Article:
With the resignation of President Bruce Gordon, the NAACP, still recovering from the Ben Chavis scandal of ten years ago, and which forced out Kweisi Mfume two years ago, is once again in crisis. I see principally two reasons for the NAACP's continuing problems: its absurdly ineffective governance structure and, correspondingly, the substantive irrelevance of much of its agenda.
Concerning governance, one wonders if the NAACP's organizational structure is designed intentionally to produce inertia. The board is composed of 64 members. It is virtually impossible for a non-profit to operate effectively with such a large and unwieldy Board. According to BoardSource, the median size of a non-profit board is 15. The NAACP's board is over four times larger. Running the NAACP, apparently, is more like leading a legislature than leading a non-profit organization. I doubt seriously that any non-profit has ever achieved sustainable success with such a large Board.
Just as important, however, is the substantive irrelevance of too much of the NAACP's current work to the lives of everyday Black folk. Commenting on the resignation, NAACP Chair Julian Bond explained that the NAACP is a social-justice organization, and Gordon wanted to remake it into a social-services organization. Said Mr. Bond,
[W]e fight racial discrimination and social service groups fight the effects of racial discrimination. Service is wonderful and praiseworthy and fabulous, but many, many organizations do it. Only a couple do justice work, and we’re one of those few.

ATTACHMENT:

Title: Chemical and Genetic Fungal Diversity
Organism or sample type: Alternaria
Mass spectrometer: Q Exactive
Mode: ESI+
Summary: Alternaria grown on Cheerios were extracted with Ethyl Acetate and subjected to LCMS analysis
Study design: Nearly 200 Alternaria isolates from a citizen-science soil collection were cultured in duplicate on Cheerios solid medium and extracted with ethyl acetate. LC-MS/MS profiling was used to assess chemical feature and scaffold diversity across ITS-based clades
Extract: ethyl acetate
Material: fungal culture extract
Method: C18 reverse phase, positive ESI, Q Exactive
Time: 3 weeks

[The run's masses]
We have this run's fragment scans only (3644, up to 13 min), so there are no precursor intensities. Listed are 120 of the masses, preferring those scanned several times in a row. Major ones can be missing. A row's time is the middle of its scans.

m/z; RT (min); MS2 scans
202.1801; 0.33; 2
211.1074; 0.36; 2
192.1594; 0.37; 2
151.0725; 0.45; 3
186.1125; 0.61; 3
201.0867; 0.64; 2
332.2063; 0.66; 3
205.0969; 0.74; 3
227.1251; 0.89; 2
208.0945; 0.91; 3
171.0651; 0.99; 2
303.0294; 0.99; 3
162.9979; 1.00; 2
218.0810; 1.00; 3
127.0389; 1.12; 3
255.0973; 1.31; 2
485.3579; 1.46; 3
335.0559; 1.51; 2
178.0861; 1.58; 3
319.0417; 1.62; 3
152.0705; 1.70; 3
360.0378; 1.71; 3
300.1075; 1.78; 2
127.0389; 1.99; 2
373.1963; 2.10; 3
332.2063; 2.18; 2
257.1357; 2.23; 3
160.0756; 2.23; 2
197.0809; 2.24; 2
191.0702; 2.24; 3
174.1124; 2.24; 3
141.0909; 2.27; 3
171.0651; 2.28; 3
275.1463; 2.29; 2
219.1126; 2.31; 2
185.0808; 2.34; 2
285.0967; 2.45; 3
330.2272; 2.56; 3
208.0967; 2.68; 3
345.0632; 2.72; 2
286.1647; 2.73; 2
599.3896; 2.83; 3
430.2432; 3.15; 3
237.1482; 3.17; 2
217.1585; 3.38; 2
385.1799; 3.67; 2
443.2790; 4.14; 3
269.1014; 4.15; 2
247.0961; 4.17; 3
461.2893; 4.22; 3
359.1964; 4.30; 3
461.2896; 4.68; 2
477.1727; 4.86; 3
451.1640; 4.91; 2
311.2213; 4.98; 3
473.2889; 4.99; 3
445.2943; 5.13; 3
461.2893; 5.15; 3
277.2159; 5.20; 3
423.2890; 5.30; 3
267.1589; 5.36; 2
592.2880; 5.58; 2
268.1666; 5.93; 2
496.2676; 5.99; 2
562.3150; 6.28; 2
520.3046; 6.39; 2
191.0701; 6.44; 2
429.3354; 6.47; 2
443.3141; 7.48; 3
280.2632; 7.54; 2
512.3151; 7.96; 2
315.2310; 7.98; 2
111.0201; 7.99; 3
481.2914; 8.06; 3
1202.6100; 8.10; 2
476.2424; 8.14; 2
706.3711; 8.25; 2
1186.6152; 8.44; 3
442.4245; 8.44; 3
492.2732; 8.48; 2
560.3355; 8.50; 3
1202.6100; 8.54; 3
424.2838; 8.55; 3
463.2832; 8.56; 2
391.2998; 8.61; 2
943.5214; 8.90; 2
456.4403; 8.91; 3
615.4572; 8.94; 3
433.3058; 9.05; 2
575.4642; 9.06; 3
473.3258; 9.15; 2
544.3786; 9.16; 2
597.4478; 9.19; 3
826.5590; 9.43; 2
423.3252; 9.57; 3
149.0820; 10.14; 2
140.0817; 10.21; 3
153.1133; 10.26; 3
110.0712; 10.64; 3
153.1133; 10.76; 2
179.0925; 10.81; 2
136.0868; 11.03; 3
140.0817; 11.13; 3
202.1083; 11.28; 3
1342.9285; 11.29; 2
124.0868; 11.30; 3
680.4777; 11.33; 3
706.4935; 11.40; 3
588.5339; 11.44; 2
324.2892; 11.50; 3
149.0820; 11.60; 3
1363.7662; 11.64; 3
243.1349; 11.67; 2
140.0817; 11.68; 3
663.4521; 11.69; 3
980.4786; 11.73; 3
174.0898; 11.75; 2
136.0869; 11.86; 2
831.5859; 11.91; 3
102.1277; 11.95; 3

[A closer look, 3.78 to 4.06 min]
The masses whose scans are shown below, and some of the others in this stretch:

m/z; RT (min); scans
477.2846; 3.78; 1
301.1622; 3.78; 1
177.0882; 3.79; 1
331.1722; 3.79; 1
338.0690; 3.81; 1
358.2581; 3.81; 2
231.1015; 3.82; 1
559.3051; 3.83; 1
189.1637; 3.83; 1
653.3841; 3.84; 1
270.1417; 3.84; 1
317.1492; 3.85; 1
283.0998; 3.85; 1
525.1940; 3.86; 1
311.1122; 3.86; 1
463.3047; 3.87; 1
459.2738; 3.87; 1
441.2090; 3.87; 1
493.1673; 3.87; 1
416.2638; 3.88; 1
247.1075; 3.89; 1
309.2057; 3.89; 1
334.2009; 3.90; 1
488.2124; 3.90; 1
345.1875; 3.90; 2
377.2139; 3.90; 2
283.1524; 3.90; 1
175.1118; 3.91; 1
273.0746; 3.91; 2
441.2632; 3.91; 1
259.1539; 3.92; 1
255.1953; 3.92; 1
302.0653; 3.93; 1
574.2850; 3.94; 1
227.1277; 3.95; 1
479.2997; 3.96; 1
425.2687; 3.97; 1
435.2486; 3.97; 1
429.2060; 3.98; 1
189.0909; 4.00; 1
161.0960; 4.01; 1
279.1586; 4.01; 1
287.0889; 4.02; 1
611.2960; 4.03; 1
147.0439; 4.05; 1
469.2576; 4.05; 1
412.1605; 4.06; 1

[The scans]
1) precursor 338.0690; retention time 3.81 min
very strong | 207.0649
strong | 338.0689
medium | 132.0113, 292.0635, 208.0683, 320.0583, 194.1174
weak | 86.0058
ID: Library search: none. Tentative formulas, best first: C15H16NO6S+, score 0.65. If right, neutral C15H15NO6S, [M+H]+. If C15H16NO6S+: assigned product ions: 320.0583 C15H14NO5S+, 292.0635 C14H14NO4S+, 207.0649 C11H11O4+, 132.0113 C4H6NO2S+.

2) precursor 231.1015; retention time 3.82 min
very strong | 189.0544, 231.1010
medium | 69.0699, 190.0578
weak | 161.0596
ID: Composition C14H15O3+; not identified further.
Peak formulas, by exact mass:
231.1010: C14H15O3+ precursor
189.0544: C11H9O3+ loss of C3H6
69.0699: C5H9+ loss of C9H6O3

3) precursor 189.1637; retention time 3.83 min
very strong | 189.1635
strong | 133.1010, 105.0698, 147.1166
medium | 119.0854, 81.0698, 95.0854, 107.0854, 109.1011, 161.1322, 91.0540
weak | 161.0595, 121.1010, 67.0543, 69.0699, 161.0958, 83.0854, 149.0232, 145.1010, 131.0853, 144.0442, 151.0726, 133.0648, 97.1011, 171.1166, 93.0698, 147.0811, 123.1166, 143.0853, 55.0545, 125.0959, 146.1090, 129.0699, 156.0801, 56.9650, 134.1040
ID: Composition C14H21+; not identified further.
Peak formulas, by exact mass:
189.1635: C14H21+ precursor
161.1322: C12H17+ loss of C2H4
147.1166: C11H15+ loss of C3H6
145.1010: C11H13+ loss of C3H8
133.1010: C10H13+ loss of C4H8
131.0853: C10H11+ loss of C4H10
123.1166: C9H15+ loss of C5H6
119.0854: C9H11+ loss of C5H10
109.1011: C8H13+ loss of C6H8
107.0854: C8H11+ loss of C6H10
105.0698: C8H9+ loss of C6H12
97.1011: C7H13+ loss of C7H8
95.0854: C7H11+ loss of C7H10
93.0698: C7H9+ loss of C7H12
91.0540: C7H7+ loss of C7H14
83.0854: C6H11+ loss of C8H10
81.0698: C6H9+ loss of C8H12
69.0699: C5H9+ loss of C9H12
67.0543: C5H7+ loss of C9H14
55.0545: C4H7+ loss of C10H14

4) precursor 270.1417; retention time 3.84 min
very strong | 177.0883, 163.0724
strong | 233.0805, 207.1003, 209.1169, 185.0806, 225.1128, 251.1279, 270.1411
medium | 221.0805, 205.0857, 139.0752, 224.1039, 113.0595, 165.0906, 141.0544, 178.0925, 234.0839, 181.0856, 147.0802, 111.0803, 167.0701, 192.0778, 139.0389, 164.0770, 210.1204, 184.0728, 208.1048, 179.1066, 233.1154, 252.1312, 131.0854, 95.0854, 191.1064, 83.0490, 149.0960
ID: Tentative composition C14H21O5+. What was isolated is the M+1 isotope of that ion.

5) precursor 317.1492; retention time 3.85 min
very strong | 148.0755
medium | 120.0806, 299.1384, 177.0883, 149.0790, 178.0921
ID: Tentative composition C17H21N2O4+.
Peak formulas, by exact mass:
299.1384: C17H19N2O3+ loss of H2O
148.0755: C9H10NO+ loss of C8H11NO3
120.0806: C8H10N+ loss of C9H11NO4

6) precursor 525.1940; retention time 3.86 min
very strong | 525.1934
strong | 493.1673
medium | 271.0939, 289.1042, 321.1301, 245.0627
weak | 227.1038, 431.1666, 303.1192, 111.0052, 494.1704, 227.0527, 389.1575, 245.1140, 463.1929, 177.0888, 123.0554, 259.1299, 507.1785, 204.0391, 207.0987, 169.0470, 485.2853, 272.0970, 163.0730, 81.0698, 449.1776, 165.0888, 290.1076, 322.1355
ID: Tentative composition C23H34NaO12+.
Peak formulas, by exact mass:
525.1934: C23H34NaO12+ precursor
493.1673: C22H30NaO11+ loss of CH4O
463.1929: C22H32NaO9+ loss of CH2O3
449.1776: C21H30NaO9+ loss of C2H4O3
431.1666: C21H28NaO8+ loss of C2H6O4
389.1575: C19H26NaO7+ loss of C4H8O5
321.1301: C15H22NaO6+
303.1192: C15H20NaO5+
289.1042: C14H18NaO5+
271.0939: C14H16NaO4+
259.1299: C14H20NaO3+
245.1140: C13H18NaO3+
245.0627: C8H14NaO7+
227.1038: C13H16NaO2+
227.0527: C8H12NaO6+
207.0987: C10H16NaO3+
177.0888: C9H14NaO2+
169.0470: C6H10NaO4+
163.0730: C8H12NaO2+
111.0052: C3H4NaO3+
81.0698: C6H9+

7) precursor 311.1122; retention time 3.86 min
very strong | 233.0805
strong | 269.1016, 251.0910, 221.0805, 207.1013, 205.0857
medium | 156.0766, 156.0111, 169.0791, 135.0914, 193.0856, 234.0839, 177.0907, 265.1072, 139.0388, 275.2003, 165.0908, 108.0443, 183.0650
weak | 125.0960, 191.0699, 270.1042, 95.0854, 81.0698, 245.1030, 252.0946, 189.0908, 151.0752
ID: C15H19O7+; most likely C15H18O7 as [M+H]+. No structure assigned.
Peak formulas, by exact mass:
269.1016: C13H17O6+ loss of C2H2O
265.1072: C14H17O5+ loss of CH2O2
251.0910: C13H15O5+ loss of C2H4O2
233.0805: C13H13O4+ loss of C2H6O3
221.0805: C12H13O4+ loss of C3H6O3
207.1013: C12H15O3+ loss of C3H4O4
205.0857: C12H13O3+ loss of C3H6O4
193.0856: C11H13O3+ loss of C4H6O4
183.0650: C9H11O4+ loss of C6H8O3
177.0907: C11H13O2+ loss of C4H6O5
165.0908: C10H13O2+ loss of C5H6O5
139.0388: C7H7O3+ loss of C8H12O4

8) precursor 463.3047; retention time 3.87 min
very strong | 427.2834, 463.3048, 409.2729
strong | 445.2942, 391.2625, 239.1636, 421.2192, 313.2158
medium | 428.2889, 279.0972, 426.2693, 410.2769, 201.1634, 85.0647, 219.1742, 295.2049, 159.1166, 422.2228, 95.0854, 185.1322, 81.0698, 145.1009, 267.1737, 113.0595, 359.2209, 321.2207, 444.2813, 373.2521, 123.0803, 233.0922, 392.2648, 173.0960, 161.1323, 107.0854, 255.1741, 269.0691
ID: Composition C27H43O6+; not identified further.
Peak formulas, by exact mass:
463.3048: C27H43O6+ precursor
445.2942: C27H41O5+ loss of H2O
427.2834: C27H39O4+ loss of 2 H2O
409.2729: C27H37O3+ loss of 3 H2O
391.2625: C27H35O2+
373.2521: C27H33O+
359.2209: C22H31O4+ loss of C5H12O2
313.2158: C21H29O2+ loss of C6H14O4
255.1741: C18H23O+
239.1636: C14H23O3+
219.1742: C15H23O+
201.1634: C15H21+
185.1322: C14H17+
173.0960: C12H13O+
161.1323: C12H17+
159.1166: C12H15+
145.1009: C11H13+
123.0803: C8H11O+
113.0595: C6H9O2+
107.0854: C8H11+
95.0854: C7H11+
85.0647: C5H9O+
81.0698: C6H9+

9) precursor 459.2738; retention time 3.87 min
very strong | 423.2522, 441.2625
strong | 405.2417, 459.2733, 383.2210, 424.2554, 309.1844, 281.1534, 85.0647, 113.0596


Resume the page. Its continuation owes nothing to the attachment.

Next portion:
But one cannot so easily separate the fight against racial discrimination from the fight against its effects. Often cause and effect work interdependently. For example, poor schools, in one sense, are an effect of racism (as well as classism); but poorly educated students of color confirm racial stereotypes about insufficiencies in their capacity. Racism and racial effects are inextricably linked.
Even more fundamentally, fighting racial discrimination means, irreducibly, an agenda focused primarily on the minds of White folk, not the lives of Black folk. Most, if not all, everyday people are concerned overridingly with the latter. Perhaps the sort of agenda professed by Chairman Bond made sense when the minds of Whites constituted express barriers to the advancement of Black folk -- when the rigidity of Jim Crow meant that freedom and autonomy were preconditioned, in large part, by engagement with the hearts of the majority. But white racism doesn't have the same provenance it once did. The contemporary problems of Black folk tend to be more practical: too few strong families; too few good schools; too few marketable skills; too few nearby good jobs; too expensive daycare; too little healthcare coverage; and so on. While these issues surely implicate racial concerns, race in many cases is secondary to issues of class, culture, and competence. The miscellaneous causes of these problems probably don't mean much to ordinary folk; they simply need practical solutions that address these challenges. But the NAACP simply isn't concerned with that effort. If a specific racial cause is indiscernible, the NAACP, apparently, is disinterested. And that, if nothing else, signals the organization's contemporary irrelevance.
For these reasons, the resignation of Bruce Gordon, who sought to adapt the NAACP to the current needs of Black folk, should be unsurprising. In fact, the NAACP's structure and mission pre-ordained this result. So what the NAACP needs now is not a new President; it needs a new NAACP.